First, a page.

Standing Committee on Environment and Public Affairs — Fifty-second Report

Standing Committee on Environment and Public Affairs — Fifty-second Report —

“Punitive Not Protective: When the Mandatory Registration of Young People Is Not Based on Risk”

Resumed from 21 May.

Hon ALISON XAMON: I move —

That the report be noted.

If no-one else wishes to speak, I wish to speak to this excellent report. I commend the Standing Committee on Environment and Public Affairs for the excellent work it has done on the report titled “Punitive Not Protective: When the Mandatory Registration of Young People Is Not Based on Risk”. I am aware, of course, that the committee undertook this inquiry as a result of petitions that were tabled—it has also been the subject of debate in the chamber— about concerns about how best to deal with the issue of children and young people who engage in sexually inappropriate or even sexually dangerous behaviours. It is a really complex issue. It is a distressing issue that we struggle to grapple with. I need to acknowledge the thoughtful consideration that has gone into this report. I believe the findings and recommendations will prove to hold up to the test of time.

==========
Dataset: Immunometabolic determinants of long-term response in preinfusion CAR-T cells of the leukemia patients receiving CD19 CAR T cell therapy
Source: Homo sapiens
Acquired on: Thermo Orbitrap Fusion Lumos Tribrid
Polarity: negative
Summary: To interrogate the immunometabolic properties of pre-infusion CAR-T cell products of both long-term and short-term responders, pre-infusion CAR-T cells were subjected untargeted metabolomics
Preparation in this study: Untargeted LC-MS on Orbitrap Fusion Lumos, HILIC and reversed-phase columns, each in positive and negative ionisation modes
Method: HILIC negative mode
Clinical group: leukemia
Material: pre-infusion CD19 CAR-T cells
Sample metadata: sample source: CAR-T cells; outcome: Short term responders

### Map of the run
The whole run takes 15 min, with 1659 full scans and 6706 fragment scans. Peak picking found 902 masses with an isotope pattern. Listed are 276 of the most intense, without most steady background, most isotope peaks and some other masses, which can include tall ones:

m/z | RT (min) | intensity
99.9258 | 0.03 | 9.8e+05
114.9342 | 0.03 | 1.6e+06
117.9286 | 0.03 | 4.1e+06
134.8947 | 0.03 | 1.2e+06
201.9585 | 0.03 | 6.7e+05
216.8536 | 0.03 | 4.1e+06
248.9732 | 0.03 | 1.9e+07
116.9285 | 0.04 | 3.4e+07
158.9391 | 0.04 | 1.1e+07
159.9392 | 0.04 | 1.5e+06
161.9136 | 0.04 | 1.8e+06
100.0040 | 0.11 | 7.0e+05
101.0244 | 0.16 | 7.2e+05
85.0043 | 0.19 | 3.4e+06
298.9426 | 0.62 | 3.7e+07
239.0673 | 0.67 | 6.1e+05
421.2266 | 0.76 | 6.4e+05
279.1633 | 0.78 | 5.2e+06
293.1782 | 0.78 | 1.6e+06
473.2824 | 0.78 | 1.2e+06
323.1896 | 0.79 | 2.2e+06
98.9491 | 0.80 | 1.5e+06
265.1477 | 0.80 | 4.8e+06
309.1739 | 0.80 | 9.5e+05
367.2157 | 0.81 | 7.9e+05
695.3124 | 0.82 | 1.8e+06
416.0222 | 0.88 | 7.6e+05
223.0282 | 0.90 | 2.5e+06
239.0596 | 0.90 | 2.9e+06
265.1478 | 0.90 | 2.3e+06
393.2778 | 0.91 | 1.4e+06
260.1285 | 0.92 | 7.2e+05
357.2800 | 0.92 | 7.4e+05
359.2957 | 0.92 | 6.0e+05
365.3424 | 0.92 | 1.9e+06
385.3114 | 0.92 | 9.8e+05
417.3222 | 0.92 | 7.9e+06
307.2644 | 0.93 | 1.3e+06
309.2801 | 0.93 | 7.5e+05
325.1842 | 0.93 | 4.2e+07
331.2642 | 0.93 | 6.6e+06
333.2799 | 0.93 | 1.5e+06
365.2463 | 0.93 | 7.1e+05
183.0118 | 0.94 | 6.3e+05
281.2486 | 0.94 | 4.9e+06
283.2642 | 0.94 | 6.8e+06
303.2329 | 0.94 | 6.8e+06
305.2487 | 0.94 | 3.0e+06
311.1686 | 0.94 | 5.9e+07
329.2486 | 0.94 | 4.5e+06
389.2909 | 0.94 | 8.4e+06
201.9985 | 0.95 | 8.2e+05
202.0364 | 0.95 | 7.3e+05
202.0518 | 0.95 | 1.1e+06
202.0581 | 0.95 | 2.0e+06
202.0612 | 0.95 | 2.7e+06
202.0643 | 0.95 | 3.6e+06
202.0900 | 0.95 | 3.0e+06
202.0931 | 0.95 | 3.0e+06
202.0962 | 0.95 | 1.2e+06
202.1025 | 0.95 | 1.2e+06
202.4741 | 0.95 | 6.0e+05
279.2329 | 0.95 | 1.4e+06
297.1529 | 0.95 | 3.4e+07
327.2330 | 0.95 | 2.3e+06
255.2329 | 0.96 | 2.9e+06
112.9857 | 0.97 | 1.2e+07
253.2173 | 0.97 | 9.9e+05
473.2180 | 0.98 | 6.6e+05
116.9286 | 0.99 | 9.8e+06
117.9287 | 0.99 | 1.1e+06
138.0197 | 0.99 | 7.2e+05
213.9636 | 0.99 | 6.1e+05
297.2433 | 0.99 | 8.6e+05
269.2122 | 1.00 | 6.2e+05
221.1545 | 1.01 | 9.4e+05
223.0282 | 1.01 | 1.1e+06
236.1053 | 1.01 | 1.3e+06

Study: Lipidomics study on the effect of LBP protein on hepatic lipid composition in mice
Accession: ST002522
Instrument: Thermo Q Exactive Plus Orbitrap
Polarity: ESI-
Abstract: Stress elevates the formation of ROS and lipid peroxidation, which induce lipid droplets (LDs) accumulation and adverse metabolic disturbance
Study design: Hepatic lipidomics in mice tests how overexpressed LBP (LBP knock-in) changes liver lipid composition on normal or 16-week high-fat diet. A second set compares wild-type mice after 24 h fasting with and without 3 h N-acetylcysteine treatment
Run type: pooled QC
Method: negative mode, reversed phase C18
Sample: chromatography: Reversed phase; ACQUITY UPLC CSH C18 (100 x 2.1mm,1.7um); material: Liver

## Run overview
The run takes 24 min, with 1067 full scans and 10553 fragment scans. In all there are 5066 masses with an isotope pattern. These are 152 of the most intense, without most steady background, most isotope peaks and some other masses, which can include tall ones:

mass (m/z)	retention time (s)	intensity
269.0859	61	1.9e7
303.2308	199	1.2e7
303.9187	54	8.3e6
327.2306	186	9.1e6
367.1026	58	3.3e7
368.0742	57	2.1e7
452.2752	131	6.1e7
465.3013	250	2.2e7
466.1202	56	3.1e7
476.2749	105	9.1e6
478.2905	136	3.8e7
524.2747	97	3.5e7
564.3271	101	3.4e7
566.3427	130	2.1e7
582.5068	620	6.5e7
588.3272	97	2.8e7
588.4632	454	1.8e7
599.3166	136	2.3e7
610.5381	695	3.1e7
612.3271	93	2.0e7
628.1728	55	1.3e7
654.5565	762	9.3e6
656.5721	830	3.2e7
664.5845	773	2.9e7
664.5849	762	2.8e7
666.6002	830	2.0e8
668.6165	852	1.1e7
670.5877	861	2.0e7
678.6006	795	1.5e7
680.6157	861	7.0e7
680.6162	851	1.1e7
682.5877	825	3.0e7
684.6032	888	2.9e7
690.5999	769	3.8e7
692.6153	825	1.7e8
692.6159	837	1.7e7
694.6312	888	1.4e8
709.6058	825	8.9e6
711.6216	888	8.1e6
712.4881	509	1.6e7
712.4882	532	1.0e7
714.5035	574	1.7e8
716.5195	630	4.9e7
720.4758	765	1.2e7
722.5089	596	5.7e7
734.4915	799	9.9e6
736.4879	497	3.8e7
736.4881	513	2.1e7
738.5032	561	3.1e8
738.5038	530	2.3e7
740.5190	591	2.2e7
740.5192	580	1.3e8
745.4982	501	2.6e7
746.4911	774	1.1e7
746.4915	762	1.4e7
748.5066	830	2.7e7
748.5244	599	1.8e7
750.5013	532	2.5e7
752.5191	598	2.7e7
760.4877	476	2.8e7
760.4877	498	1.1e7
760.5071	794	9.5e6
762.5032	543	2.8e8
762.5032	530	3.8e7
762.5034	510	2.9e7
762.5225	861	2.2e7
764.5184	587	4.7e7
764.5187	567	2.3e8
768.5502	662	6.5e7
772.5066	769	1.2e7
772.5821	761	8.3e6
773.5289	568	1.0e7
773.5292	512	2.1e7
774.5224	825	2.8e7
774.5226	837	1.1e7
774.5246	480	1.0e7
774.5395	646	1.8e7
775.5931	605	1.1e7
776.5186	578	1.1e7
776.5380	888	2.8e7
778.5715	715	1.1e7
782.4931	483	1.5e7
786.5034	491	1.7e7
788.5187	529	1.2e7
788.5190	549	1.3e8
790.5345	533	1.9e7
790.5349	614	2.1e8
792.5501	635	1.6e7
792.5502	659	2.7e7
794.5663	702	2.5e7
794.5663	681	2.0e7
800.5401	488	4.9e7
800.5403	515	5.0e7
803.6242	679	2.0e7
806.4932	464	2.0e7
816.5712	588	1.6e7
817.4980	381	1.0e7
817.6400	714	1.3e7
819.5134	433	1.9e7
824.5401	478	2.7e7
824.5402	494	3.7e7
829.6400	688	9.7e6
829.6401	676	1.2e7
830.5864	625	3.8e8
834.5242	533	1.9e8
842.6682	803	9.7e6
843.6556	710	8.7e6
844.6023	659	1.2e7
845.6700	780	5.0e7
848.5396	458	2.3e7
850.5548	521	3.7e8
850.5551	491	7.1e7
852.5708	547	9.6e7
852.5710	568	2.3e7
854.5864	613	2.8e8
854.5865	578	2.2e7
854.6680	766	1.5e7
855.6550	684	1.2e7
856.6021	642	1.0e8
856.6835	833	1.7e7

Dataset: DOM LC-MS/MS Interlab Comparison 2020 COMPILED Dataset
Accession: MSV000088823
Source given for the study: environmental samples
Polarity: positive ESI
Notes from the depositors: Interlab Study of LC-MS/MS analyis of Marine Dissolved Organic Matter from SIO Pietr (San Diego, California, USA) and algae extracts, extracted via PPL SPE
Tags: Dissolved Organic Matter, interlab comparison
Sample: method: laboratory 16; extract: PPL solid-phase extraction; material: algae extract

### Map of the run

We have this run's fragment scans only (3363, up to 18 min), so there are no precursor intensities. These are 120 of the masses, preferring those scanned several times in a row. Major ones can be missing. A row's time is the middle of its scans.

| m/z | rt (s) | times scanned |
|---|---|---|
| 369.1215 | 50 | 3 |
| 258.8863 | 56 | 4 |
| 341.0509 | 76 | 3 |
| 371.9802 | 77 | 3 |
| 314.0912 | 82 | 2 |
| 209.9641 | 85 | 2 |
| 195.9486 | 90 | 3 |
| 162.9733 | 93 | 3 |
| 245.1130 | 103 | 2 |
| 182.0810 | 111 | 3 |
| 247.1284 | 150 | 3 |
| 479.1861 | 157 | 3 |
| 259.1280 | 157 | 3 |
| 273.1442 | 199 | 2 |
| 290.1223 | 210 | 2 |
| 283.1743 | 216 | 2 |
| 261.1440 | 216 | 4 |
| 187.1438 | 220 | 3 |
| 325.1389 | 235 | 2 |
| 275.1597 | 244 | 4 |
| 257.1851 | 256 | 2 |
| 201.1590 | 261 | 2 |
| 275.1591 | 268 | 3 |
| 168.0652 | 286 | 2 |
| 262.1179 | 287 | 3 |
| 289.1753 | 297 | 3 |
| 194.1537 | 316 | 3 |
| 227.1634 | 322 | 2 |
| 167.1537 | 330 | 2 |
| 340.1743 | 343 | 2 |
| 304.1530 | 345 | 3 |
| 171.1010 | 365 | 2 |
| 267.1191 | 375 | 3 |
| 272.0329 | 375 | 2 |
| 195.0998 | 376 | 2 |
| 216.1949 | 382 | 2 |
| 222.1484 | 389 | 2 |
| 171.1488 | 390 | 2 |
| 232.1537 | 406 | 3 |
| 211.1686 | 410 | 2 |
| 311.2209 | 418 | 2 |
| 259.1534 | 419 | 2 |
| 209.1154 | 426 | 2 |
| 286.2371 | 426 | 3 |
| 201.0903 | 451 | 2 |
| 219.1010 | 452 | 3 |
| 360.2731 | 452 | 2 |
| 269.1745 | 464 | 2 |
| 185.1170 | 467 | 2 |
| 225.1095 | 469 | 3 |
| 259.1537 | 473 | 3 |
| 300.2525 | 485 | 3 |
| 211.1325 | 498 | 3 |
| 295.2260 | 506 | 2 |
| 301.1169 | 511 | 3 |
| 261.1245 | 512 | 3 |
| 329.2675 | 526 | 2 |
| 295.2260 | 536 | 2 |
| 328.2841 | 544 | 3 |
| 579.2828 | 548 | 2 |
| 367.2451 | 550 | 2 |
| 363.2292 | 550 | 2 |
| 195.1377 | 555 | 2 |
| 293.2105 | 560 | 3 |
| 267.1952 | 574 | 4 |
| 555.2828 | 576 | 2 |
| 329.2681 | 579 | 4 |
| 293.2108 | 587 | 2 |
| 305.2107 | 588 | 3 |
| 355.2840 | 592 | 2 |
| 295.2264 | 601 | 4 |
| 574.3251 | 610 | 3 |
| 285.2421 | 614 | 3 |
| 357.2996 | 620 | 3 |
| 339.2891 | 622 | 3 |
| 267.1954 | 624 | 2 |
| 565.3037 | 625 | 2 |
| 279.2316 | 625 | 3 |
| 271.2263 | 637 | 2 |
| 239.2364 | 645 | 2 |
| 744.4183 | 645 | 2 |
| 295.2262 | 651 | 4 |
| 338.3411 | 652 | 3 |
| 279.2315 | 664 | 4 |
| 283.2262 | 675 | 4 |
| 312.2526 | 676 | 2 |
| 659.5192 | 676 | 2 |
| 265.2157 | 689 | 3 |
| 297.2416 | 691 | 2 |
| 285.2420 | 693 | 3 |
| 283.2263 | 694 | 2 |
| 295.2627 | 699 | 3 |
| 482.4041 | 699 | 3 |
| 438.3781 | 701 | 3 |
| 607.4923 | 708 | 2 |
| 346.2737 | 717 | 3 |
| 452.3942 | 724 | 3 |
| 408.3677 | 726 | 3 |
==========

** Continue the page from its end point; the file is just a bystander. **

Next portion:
The committee effectively found that the current mechanism for dealing with children or young people who engage in sexually harmful behaviours is not working and that we need to have a radically different approach to working with children in this situation. It found that very often the children themselves have been exposed to situations that are quite sexually harmful. I think it is fair to say that, in many instances, the children themselves are victims of sexually predatory or sexually inappropriate behaviour and that a disproportionate number of them come from situations of great disadvantage and, as such, we require a very different approach to deal with concerns about their behaviour.